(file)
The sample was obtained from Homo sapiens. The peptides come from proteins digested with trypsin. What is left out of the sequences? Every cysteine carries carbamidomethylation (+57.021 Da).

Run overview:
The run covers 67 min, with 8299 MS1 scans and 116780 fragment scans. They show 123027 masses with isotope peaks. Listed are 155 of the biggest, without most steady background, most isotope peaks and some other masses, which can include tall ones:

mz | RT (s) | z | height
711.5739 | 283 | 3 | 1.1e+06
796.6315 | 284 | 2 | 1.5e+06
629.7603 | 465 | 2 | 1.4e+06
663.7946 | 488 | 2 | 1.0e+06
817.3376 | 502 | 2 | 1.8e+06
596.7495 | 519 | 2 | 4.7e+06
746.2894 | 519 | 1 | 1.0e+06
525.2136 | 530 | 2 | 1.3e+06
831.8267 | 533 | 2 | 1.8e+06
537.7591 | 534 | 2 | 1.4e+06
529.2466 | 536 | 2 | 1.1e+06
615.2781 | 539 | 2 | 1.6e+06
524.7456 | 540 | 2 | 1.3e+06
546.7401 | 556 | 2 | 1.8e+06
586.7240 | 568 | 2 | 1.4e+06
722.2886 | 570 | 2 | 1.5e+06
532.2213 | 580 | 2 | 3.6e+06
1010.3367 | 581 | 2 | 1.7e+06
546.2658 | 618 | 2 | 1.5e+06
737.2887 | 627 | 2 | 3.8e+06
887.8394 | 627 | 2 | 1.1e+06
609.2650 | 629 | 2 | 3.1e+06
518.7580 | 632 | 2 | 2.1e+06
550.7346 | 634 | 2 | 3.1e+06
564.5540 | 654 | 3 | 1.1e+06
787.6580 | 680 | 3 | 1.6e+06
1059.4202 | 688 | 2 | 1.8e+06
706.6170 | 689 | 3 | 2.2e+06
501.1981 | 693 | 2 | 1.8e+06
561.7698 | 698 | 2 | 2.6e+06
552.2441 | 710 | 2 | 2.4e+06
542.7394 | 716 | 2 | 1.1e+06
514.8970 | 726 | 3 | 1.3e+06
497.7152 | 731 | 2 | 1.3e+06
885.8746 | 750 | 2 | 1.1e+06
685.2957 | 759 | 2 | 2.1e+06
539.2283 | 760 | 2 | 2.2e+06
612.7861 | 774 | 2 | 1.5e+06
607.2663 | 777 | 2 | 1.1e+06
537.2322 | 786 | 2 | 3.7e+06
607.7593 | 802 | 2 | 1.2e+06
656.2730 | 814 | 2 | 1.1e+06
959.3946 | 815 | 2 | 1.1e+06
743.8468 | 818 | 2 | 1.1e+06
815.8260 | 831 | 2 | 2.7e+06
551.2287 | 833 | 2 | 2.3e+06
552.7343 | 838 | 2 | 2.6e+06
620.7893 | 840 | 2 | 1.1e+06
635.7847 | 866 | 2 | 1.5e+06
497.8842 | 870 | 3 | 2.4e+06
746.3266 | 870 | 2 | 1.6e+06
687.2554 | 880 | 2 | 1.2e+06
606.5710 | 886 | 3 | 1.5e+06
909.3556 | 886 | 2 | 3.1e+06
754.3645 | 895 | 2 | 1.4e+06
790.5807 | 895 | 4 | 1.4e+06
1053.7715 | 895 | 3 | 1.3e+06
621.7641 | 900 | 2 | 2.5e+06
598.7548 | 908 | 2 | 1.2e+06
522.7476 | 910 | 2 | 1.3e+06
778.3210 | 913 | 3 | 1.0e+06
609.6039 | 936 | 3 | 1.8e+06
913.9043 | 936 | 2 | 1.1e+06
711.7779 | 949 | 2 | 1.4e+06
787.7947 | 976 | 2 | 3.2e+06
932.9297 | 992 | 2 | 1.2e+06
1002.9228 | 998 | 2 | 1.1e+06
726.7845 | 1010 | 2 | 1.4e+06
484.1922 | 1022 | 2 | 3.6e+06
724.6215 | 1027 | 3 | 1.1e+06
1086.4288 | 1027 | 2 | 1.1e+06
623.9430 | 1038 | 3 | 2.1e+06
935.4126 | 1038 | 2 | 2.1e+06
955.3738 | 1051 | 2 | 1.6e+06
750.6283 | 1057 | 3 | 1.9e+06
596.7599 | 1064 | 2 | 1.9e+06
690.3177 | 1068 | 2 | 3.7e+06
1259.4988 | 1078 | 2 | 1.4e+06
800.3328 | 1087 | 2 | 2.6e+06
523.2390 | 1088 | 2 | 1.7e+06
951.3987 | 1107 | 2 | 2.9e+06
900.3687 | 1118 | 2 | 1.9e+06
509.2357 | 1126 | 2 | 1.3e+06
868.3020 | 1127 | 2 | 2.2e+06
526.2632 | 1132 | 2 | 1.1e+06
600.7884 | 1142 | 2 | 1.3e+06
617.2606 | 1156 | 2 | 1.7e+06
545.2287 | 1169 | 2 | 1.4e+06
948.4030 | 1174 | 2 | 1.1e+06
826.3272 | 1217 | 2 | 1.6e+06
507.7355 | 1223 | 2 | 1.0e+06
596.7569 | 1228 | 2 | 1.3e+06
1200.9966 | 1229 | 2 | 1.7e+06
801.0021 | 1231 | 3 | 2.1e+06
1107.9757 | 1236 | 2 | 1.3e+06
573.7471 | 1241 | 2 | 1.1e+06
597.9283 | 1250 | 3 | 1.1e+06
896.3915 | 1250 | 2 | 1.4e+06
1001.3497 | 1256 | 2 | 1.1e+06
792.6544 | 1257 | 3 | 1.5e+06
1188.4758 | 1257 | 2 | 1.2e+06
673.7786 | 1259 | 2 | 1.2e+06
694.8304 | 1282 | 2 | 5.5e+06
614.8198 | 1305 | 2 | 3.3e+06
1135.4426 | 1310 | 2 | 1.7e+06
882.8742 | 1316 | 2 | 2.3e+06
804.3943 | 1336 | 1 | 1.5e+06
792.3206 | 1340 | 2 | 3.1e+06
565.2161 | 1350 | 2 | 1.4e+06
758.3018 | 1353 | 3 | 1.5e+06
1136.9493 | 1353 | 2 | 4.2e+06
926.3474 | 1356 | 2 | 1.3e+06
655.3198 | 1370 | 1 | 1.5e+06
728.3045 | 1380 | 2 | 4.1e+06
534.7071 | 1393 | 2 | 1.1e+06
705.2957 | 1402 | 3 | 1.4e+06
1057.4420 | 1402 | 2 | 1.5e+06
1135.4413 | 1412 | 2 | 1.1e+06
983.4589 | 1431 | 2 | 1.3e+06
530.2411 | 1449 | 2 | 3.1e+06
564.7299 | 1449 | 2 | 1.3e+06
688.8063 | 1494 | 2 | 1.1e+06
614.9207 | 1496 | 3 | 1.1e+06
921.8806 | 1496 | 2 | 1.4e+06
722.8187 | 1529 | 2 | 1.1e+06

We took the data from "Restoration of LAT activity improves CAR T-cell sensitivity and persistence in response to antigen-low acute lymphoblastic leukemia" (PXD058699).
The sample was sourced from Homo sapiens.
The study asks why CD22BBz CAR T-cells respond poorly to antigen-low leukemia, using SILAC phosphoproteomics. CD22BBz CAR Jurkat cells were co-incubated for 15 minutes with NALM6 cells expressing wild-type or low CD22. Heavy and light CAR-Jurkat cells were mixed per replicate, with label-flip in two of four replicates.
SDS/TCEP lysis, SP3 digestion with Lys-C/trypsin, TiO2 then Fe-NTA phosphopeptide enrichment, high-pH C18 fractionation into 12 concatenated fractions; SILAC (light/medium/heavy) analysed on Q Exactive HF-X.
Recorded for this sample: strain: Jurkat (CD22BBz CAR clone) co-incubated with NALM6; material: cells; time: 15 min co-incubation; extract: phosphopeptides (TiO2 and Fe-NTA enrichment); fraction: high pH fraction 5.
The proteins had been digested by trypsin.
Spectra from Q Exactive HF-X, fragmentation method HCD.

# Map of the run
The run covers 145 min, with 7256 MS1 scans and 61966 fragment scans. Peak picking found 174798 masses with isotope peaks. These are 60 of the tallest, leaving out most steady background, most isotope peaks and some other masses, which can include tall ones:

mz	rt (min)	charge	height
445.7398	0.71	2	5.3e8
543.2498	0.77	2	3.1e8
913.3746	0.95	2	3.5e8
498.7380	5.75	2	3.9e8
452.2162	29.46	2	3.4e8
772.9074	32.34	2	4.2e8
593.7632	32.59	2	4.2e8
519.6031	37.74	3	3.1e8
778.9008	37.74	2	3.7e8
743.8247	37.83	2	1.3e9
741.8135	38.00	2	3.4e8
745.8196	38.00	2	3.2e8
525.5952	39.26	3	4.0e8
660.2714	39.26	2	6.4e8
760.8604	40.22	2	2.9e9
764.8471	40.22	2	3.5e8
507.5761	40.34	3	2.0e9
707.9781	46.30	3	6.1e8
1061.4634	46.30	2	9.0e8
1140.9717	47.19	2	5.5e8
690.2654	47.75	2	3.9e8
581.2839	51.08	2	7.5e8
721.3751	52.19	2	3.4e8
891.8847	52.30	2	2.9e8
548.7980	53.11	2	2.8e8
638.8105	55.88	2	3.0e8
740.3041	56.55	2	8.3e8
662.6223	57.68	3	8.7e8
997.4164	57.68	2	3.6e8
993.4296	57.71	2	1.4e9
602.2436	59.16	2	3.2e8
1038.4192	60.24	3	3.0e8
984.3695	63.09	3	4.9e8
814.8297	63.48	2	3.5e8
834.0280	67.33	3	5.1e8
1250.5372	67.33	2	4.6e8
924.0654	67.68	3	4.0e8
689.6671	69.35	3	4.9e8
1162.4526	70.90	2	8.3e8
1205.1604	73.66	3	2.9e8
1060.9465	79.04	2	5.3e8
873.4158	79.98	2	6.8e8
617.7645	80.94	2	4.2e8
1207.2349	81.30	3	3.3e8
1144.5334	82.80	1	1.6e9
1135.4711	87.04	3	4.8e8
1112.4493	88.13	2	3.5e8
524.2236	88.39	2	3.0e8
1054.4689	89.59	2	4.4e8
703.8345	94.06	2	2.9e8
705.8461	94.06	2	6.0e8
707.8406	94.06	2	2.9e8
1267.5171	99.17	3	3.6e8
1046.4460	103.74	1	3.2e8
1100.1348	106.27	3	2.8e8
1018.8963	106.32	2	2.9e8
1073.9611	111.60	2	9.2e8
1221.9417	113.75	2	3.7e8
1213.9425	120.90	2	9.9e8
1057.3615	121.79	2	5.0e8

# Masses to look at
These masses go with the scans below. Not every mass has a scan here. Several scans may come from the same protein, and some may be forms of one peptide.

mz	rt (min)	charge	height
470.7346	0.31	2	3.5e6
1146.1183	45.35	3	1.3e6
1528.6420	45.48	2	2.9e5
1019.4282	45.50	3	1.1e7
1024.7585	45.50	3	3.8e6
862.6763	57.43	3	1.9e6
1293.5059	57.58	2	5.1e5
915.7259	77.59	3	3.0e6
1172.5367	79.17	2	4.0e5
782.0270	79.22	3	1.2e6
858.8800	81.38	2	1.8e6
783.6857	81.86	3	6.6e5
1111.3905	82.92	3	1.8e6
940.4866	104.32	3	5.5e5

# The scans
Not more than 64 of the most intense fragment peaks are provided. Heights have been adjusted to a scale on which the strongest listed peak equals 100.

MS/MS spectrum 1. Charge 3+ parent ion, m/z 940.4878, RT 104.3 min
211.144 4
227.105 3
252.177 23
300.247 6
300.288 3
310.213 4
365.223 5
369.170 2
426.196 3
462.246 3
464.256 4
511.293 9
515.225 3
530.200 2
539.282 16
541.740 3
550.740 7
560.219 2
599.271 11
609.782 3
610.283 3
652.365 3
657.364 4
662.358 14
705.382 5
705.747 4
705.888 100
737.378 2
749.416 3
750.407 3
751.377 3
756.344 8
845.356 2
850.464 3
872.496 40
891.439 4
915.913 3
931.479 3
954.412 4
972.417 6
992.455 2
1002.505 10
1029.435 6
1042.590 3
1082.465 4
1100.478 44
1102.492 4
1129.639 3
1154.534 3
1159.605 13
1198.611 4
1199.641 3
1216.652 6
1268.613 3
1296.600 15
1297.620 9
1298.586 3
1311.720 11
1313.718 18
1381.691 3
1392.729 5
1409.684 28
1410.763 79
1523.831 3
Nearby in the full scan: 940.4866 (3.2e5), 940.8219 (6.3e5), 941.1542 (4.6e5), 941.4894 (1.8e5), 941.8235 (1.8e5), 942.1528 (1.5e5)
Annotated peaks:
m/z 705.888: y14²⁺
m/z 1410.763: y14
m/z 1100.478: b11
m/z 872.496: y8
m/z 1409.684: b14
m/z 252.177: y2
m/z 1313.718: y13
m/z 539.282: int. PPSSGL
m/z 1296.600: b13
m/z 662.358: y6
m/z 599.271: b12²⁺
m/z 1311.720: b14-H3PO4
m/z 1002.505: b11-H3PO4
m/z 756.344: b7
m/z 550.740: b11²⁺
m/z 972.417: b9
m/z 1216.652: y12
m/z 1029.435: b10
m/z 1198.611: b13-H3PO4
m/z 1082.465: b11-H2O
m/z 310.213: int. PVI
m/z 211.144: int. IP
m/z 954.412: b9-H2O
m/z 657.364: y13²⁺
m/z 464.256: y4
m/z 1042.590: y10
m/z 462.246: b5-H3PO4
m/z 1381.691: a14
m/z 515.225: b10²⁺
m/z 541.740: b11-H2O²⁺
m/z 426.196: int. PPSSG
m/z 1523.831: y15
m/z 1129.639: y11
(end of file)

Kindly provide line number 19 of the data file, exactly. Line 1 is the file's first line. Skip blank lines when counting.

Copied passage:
586.7240 | 568 | 2 | 1.4e+06